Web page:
This monsoons if you are thinking of making your space green, below are a few tree species you can opt for rather than just the ones which grow commonly. We suggest planting those trees which absorb pollution, give shade during summers, are strong and easy to grow and are native to the environment.

 

The Kachnar tree family details is given below:

Kingdom: Planate
Division: Magnoliophyta
Class: Magnoliopsida
Order: Fabales
Family: Fabaceae/ Leguminosae
Subfamily: Caesalpinioideae
Tribe: Cercideae
Genus: Bauhinia
Species: B. variegata
Common name: Orchid Tree, Mountain-ebony, Raktakanchan (Bengali, India), Kachnar (Hindi, India), Chingthrao (Manipuri, India), Orgideeboom (Africa), Arbre de Saint-Thomas (French), Buntfarbene Bauhinie (German), Arvore-de-Sao-Thomaz (Portuguese).
Native: (Southeastern Asia), from Southern China west to India.
Kachnar has three varieties (red, white and mauve) depending upon the colour of its flowers.

Food value: The unopened flowers are plucked and used in making an exotic vegetable dish.

 

The Kachnar is a favorite with people of Northern India, because of its edible flower buds and flowers. For three or four weeks in spring, you can feast on the flower buds, cooked with meat, or as the main ingredients in a vegetable dish with lots of spices, tomatoes, onions and garlic. It has a taste which is reminiscent of liver, but with a very slight flowery undertone, which is absolutely delicious. The French call this tree Bois de Boeuf, probably because of its meaty taste.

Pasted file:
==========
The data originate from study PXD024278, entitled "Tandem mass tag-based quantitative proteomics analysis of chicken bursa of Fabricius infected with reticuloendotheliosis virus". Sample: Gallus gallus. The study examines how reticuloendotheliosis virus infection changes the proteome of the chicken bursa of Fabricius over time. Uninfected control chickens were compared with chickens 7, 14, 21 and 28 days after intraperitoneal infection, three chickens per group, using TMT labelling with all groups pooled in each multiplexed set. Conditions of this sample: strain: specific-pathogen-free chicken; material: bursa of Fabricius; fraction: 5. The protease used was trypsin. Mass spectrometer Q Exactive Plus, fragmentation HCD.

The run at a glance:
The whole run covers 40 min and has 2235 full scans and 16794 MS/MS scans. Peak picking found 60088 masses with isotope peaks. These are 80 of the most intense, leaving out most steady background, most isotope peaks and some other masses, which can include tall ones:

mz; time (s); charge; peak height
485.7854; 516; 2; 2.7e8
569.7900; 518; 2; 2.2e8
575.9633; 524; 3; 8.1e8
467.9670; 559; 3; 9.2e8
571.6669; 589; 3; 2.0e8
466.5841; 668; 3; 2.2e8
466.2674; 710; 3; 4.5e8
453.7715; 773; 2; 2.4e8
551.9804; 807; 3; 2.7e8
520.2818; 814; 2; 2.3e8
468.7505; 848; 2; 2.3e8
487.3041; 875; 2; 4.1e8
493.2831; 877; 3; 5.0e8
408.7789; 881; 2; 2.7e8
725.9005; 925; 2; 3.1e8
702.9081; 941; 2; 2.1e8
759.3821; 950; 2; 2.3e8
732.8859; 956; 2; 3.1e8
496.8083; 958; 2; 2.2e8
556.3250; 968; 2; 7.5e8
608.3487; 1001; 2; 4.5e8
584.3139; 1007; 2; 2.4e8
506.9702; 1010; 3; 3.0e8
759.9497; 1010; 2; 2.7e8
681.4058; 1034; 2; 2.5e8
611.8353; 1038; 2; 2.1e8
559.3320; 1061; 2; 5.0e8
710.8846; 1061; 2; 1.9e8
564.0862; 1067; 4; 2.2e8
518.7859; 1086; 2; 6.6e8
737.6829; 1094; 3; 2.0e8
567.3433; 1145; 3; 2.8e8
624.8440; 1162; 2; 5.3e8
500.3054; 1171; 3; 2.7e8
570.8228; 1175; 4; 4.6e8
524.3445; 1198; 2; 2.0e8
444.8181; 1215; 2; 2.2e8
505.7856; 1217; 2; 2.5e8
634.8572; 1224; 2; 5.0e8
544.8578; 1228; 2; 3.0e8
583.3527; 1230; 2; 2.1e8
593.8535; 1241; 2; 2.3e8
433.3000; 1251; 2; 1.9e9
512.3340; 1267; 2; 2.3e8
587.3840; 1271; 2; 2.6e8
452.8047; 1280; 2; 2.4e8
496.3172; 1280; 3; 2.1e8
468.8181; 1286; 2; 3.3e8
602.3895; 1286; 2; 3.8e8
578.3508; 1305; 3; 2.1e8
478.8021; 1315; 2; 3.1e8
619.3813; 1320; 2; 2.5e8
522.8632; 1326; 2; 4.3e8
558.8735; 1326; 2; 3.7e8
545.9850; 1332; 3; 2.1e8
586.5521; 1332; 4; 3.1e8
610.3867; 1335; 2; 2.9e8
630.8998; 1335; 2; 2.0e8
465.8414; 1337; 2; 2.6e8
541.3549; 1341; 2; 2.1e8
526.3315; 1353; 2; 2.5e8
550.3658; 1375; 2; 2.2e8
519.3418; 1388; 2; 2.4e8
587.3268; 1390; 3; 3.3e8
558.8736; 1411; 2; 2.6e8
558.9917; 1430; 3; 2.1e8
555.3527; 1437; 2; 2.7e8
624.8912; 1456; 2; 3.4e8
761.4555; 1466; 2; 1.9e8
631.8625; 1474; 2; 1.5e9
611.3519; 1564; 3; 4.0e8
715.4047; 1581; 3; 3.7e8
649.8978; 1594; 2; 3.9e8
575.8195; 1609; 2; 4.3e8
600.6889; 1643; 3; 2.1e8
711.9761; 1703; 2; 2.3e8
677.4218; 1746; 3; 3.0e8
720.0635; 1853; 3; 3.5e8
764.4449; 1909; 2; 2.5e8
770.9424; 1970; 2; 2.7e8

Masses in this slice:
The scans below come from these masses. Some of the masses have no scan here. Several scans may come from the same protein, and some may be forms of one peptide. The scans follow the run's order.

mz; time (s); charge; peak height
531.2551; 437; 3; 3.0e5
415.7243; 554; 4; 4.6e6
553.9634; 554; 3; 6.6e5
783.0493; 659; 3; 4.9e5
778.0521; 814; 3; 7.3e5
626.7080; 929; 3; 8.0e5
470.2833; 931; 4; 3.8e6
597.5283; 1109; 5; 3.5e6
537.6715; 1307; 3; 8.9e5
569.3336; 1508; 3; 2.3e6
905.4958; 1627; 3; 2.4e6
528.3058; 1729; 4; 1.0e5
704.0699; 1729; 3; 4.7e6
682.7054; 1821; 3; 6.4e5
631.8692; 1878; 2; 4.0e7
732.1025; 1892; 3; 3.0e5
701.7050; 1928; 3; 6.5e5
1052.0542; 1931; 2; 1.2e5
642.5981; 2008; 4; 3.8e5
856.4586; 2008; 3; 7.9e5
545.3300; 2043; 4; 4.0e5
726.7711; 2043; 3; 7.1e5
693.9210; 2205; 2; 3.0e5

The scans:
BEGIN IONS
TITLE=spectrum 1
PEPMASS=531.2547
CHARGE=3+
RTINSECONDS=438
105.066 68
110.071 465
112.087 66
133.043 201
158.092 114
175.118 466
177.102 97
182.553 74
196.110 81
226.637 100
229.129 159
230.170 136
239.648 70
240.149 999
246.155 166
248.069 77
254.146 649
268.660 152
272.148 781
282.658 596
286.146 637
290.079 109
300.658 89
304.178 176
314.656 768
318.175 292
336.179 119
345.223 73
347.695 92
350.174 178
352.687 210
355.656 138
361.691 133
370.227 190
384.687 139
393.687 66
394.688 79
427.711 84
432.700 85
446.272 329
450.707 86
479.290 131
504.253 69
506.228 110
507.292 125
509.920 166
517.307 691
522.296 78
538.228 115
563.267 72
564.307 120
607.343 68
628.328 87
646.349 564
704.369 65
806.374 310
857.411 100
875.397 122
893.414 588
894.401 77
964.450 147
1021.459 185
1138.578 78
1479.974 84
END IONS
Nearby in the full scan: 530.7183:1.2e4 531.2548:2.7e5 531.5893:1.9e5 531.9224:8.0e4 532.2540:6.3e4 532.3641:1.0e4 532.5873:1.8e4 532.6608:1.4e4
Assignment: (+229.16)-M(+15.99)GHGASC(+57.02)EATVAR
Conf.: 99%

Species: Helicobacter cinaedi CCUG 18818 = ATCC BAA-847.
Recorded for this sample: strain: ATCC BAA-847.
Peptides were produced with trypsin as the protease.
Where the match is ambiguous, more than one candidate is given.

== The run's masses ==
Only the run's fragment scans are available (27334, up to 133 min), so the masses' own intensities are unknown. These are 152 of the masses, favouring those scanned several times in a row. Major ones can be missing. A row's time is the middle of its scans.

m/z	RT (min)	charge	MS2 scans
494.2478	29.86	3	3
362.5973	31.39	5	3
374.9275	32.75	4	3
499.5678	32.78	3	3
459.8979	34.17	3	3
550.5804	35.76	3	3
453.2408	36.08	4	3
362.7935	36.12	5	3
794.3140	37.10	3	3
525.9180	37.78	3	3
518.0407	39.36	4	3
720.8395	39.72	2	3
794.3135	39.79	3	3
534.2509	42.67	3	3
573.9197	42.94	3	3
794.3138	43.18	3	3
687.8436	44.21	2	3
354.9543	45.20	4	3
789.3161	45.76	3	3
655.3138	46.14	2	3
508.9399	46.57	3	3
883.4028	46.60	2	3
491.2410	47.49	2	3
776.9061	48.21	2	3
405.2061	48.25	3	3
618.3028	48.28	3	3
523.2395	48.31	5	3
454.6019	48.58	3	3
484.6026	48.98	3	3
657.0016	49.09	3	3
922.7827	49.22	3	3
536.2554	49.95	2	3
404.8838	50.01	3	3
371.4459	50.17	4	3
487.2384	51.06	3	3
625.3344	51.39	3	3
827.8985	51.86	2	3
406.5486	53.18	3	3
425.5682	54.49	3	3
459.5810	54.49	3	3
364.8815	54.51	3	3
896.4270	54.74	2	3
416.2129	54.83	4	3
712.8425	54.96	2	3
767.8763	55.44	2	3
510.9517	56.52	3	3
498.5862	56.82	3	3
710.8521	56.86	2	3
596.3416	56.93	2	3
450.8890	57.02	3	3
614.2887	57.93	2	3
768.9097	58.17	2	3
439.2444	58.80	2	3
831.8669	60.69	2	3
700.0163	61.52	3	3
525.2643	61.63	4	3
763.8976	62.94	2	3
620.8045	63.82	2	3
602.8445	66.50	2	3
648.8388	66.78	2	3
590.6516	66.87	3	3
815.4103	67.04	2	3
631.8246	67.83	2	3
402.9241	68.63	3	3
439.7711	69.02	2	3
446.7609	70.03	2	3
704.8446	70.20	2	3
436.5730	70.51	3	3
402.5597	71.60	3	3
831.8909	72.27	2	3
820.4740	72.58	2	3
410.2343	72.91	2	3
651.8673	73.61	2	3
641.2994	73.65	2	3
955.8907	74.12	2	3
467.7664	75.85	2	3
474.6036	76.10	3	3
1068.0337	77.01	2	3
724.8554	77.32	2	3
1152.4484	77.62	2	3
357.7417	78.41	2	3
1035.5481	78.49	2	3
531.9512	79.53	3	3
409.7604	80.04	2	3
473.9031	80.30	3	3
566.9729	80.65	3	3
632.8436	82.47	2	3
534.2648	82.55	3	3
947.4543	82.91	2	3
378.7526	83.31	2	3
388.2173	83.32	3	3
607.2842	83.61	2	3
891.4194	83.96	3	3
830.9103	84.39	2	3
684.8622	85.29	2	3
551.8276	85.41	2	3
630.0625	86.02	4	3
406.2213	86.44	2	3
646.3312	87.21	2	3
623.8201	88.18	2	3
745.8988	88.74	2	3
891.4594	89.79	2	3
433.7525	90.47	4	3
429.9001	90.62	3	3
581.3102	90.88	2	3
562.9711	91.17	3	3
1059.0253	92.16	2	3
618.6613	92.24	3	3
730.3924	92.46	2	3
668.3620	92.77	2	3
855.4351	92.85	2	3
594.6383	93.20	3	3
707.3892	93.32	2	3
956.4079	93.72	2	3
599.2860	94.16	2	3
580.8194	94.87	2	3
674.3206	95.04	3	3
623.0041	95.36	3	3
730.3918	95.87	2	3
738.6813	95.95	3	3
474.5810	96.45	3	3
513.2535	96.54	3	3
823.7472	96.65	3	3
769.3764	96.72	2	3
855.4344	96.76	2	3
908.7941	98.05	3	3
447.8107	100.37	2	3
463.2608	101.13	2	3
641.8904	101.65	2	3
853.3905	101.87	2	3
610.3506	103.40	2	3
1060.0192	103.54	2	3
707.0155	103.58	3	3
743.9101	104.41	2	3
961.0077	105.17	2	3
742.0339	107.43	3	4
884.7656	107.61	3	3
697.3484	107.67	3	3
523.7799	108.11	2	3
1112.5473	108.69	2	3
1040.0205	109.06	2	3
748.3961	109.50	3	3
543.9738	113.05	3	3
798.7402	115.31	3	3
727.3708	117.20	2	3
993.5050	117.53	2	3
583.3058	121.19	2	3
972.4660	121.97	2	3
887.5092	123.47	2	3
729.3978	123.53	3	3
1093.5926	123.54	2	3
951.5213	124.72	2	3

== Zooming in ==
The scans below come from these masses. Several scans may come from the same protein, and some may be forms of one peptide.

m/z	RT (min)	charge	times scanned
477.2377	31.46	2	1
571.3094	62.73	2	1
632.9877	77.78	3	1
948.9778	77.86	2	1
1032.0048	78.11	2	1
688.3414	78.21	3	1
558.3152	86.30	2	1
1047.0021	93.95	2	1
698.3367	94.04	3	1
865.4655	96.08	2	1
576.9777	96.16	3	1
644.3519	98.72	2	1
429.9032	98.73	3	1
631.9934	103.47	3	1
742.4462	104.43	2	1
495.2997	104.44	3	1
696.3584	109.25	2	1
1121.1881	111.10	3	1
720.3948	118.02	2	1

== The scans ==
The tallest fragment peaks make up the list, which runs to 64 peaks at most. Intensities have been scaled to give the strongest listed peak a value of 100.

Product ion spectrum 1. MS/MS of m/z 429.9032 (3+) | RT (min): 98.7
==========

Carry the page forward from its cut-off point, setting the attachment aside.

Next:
THE RECIPIE (Main Dish)
Ingredients:

Kachnar flower buds      250 gm

Onion                          1 medium

Tomato                        2-3 medium

Garlic                          4-5 pods

Ginger                            1 thumb size piece

Salt                                to taste

Turmeric powder              ½ tea spoon

Cumin seeds                    ½ tea spoon

Coriander powder             1 tea spoon

Gram Masala                    1 tea spoon

Dry mango powder           1 tea spoon

Fennel seeds                    ½ tea spoon

Vegetable oil                    1 table spoon

For garnish                      some green coriander and basil leaves

 

Method:

Wash and boil the Kachnar flower pods till cooked. Drain out the water.

 

Cut the onion, tomato, ginger and garlic into small pieces.

 

In a frying pan add 1 table spoon vegetable oil and heat it.

 

Add Cumin powder and heat till brown.

 

Add onion pieces and stir fry till light brow.

 

Add turmeric powder, coriander powder, gram masala, Dry mango powder (Amchoor) and fennel seeds and continue stir fry.

 

Add tomato and continue to stir fry till mixed well.

 

Add salt and mix all the ingredients well.

 

Add the cooked Kachnar flower pods and continue to stir fry till done.

 

Garnish with green coriander and basil leaves.

Kachnar flower pods

 

Kachnar Main Dish

 

 

 

Medicinal value: Its leaves bark and fruits have medicinal properties. Right from ancient times, Kachnar has been famous for its curative effect on the enlargement of lymph glands. Acharyas say that it is an excellent cleanser of wounds and killer of intestinal worms. The green buds and bark of kachnar are good astringents.

Its decoction is also used for curing scrofula (glandular swelling), ulcers and skin diseases.

The usual dosage of dried and crushed parts of kachnar is three to six grammes. Fifty milliliters of its decoction can be consumed. Overdose can cause nausea, which can be set right by taking a little black salt along with lemon juice.

The white flowers of Kachnar are used for worshipping (Lakshmi) the goddess of wealth.

It is a very popular ornamental tree in subtropical and tropical climates, grown for its scented flowers. In some areas it has become naturalised and invasive.

 

An orchid tree in full bloom with its sweet scent on a winter evening is simply a lovely retreat.